Materials

Vocabulary

The students will use the Primary Document Analysis activities to locate and cite specific vocabulary from the text.

Lesson 1

Objective

Students will be using close-reading strategies to analyze the Monroe Doctrine. Students will demonstrate their understanding by “graffiting”/annotating the text; completing primary document analysis templates; participating in in-depth analysis of rhetoric and discourse, cooperative learning and document based questioning; and creating and responding to higher-order questions based on the text.

  • How does President Monroe’s Message to Congress describe American foreign policy in 1823? Cite specific evidence from the document that helps support your answer.
  • According to President Monroe, what is the position of the United States on European affairs? Cite specific evidence from the document that helps support your answer.
  • According to President Monroe, when should the United States defend itself? Cite specific evidence from the document that helps support your answer.
  • According to the Monroe Doctrine, how should the United States view new European colonies in the Western Hemisphere? Cite specific evidence from the document that helps support your answer.
  • According to President Monroe, how does the United States view European colonies that existed before 1823? Cite specific evidence from the document that helps support your answer.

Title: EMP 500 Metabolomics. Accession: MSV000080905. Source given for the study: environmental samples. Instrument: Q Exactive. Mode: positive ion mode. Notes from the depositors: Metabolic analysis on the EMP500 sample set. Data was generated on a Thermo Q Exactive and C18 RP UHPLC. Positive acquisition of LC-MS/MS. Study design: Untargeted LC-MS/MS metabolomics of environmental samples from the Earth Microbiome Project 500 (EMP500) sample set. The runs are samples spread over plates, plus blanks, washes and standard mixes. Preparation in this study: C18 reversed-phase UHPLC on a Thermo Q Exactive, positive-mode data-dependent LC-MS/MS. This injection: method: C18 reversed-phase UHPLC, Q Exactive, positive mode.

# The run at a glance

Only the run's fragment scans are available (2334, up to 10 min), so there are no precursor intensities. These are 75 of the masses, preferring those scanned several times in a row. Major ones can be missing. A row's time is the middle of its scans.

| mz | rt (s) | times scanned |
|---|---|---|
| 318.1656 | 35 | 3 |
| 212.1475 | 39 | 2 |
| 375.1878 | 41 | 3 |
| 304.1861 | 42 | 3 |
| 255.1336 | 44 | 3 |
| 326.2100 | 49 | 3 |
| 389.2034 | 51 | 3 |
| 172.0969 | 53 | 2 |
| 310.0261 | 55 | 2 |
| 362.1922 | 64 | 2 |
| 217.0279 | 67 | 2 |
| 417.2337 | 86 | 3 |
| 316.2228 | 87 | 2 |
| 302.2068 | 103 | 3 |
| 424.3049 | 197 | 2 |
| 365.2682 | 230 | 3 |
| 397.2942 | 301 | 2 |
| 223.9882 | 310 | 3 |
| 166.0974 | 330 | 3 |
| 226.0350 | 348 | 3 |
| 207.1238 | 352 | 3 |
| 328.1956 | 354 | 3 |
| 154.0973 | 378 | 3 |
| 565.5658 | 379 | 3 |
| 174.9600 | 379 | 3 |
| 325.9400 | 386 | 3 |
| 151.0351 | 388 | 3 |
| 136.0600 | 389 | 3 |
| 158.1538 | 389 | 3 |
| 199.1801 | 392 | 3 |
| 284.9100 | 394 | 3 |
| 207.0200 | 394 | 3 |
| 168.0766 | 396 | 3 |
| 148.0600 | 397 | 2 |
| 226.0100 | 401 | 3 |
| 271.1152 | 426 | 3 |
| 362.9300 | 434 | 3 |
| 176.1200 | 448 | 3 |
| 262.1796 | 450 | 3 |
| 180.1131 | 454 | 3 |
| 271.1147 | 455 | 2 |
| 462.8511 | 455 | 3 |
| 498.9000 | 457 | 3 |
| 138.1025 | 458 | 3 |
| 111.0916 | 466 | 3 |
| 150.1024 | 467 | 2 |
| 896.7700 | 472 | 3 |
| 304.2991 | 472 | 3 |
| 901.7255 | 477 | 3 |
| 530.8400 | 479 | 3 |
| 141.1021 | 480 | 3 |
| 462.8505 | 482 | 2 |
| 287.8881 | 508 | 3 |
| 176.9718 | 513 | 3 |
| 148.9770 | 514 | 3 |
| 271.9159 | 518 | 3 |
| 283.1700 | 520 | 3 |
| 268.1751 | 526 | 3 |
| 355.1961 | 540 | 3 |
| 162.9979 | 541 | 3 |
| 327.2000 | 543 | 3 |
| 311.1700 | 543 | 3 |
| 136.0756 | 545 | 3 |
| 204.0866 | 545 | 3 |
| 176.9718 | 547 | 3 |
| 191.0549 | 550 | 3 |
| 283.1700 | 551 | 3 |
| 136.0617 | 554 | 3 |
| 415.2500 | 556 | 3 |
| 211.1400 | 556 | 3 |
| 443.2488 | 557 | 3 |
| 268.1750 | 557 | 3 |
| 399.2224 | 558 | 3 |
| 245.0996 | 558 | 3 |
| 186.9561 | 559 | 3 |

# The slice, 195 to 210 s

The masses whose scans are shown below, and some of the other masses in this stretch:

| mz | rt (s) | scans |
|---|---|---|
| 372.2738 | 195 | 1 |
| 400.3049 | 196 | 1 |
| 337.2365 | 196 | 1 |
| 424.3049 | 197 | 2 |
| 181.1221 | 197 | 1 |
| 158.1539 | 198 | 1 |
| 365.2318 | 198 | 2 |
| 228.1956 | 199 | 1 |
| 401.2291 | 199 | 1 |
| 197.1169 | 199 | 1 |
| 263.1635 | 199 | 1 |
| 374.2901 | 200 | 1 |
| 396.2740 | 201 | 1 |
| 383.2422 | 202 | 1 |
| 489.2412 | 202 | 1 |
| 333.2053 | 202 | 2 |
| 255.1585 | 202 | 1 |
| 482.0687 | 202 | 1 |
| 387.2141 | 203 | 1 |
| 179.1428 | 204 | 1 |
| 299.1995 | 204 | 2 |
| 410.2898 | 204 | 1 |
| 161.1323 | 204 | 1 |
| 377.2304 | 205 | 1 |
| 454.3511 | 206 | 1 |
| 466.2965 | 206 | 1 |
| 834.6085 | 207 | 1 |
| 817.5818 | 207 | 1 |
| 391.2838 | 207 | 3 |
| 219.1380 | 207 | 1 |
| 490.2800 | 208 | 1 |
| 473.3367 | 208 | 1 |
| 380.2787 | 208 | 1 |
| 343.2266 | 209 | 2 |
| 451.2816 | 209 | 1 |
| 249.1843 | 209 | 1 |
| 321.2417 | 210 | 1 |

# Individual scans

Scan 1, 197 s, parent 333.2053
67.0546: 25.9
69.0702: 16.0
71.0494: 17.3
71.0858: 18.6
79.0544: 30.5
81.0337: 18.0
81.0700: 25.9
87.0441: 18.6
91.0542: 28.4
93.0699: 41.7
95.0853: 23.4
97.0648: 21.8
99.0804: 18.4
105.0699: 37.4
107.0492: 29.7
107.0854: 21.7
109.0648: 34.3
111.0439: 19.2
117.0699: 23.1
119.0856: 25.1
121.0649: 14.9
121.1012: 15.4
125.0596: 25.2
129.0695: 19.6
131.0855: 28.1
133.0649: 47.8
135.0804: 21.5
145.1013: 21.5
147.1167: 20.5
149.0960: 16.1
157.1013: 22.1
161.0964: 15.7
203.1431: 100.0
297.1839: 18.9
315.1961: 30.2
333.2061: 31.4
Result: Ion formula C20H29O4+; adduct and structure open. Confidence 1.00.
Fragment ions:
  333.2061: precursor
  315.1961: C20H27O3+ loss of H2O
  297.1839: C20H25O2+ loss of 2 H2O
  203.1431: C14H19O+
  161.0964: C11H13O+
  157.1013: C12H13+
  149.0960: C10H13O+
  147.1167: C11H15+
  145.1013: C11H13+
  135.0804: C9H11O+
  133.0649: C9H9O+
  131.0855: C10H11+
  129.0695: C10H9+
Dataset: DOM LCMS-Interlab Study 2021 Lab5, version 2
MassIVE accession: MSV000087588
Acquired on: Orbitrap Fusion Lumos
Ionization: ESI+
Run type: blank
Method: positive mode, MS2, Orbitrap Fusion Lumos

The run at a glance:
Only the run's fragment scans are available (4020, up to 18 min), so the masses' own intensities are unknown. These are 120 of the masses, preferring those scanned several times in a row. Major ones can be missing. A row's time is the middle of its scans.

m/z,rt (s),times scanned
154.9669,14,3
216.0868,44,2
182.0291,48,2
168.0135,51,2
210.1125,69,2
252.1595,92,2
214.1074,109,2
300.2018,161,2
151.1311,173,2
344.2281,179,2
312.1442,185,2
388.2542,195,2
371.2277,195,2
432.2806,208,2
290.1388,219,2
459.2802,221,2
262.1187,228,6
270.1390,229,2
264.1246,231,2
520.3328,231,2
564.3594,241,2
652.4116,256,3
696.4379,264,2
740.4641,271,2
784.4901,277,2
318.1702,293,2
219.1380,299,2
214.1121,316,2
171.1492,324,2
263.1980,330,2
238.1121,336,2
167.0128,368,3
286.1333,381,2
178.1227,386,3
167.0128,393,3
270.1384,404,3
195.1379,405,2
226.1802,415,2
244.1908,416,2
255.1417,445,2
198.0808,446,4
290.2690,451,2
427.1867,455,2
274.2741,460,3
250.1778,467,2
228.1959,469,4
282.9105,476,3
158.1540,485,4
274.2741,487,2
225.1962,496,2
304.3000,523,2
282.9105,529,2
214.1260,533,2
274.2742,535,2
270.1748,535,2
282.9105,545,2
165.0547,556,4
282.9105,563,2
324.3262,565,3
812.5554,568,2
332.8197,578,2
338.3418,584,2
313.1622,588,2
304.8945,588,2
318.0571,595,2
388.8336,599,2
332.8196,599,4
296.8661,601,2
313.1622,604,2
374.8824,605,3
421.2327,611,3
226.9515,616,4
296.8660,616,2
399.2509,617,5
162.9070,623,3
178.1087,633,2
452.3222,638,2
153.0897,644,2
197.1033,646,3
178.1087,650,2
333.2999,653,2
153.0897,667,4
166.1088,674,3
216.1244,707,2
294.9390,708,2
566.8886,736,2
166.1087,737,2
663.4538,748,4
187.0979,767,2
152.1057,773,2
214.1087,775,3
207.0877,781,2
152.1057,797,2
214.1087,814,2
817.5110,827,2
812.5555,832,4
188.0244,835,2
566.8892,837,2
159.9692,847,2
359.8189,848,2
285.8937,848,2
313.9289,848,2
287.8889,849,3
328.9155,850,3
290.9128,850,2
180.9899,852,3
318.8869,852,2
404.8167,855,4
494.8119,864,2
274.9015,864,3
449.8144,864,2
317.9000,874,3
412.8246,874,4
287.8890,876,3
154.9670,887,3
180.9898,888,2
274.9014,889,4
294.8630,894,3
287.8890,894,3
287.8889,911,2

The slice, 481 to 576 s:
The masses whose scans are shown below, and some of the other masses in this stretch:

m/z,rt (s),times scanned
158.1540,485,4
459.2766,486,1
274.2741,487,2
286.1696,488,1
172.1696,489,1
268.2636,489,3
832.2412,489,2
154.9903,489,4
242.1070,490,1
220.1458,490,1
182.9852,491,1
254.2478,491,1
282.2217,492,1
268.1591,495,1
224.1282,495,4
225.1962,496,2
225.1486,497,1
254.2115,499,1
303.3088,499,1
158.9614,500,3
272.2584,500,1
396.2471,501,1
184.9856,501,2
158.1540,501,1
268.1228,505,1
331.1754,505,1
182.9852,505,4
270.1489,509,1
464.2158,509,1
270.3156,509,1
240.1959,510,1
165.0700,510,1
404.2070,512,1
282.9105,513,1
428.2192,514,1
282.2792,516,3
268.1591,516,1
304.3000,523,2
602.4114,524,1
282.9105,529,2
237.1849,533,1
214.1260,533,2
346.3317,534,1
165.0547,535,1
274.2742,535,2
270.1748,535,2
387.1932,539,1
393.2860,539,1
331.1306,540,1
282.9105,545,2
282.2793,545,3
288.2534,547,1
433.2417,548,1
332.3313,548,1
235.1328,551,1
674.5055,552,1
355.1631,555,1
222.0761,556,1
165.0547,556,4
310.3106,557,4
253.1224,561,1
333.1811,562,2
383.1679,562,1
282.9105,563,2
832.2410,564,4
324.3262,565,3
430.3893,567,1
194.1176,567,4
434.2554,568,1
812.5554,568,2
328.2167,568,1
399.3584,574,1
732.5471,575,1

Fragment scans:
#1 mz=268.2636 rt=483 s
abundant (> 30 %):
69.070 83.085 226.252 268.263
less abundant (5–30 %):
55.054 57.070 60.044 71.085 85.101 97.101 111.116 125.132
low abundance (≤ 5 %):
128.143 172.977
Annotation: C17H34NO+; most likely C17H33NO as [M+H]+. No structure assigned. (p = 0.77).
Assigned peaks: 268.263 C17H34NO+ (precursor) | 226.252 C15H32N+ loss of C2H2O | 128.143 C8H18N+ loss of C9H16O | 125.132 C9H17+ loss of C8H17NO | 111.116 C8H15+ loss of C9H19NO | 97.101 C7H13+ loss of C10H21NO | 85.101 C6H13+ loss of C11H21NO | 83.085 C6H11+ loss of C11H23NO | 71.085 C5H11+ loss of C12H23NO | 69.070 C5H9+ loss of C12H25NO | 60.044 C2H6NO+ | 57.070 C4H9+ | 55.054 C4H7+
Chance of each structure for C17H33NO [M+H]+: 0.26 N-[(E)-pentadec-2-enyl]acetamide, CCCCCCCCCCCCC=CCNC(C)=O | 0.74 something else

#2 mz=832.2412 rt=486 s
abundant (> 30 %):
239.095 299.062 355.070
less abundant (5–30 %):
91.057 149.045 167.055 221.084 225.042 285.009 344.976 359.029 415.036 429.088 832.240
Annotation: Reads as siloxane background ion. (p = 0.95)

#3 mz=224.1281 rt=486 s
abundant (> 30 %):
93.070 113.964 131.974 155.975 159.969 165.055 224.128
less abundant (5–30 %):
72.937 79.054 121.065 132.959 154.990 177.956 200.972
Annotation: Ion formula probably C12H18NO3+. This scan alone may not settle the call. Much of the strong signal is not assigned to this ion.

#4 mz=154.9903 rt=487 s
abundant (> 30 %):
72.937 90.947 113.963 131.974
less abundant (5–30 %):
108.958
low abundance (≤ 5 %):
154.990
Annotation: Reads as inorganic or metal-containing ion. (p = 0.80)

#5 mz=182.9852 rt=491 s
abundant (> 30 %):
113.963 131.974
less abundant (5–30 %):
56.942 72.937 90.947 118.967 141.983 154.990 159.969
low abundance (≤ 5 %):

• According to President Monroe, how will the United States view the new or ongoing revolutions in Latin America? Cite specific evidence from the document that helps support your answer.
  • How does President Monroe view the relationship between Spain and the new governments of Latin America? Cite specific evidence from the document that helps support your answer.

Introduction

The teacher will tell students that they will be analyzing one of the most important primary documents in American history, the Monroe Doctrine, part of President Monroe’s Annual Message to Congress in December 1823. The teacher should discuss with the students the importance of critically analyzing the specific words and sentiments expressed directly in the document.

Materials

Procedure

  1. The teacher will have to be sure the students are appropriately prepared for this unit/lesson. They should have a good understanding of the colonial experience, European imperialism, the American Revolution, the US Constitution, the early republic, the Napoleonic Wars, the Jay Treaty, and Washington’s Farewell Address and neutrality. It would also help if students had previous knowledge of the importance of the Washington, Adams, Jefferson, and Madison administrations in setting American foreign policy.
  2. The teacher will hand out Monroe – In His Own Words (The Monroe Doctrine).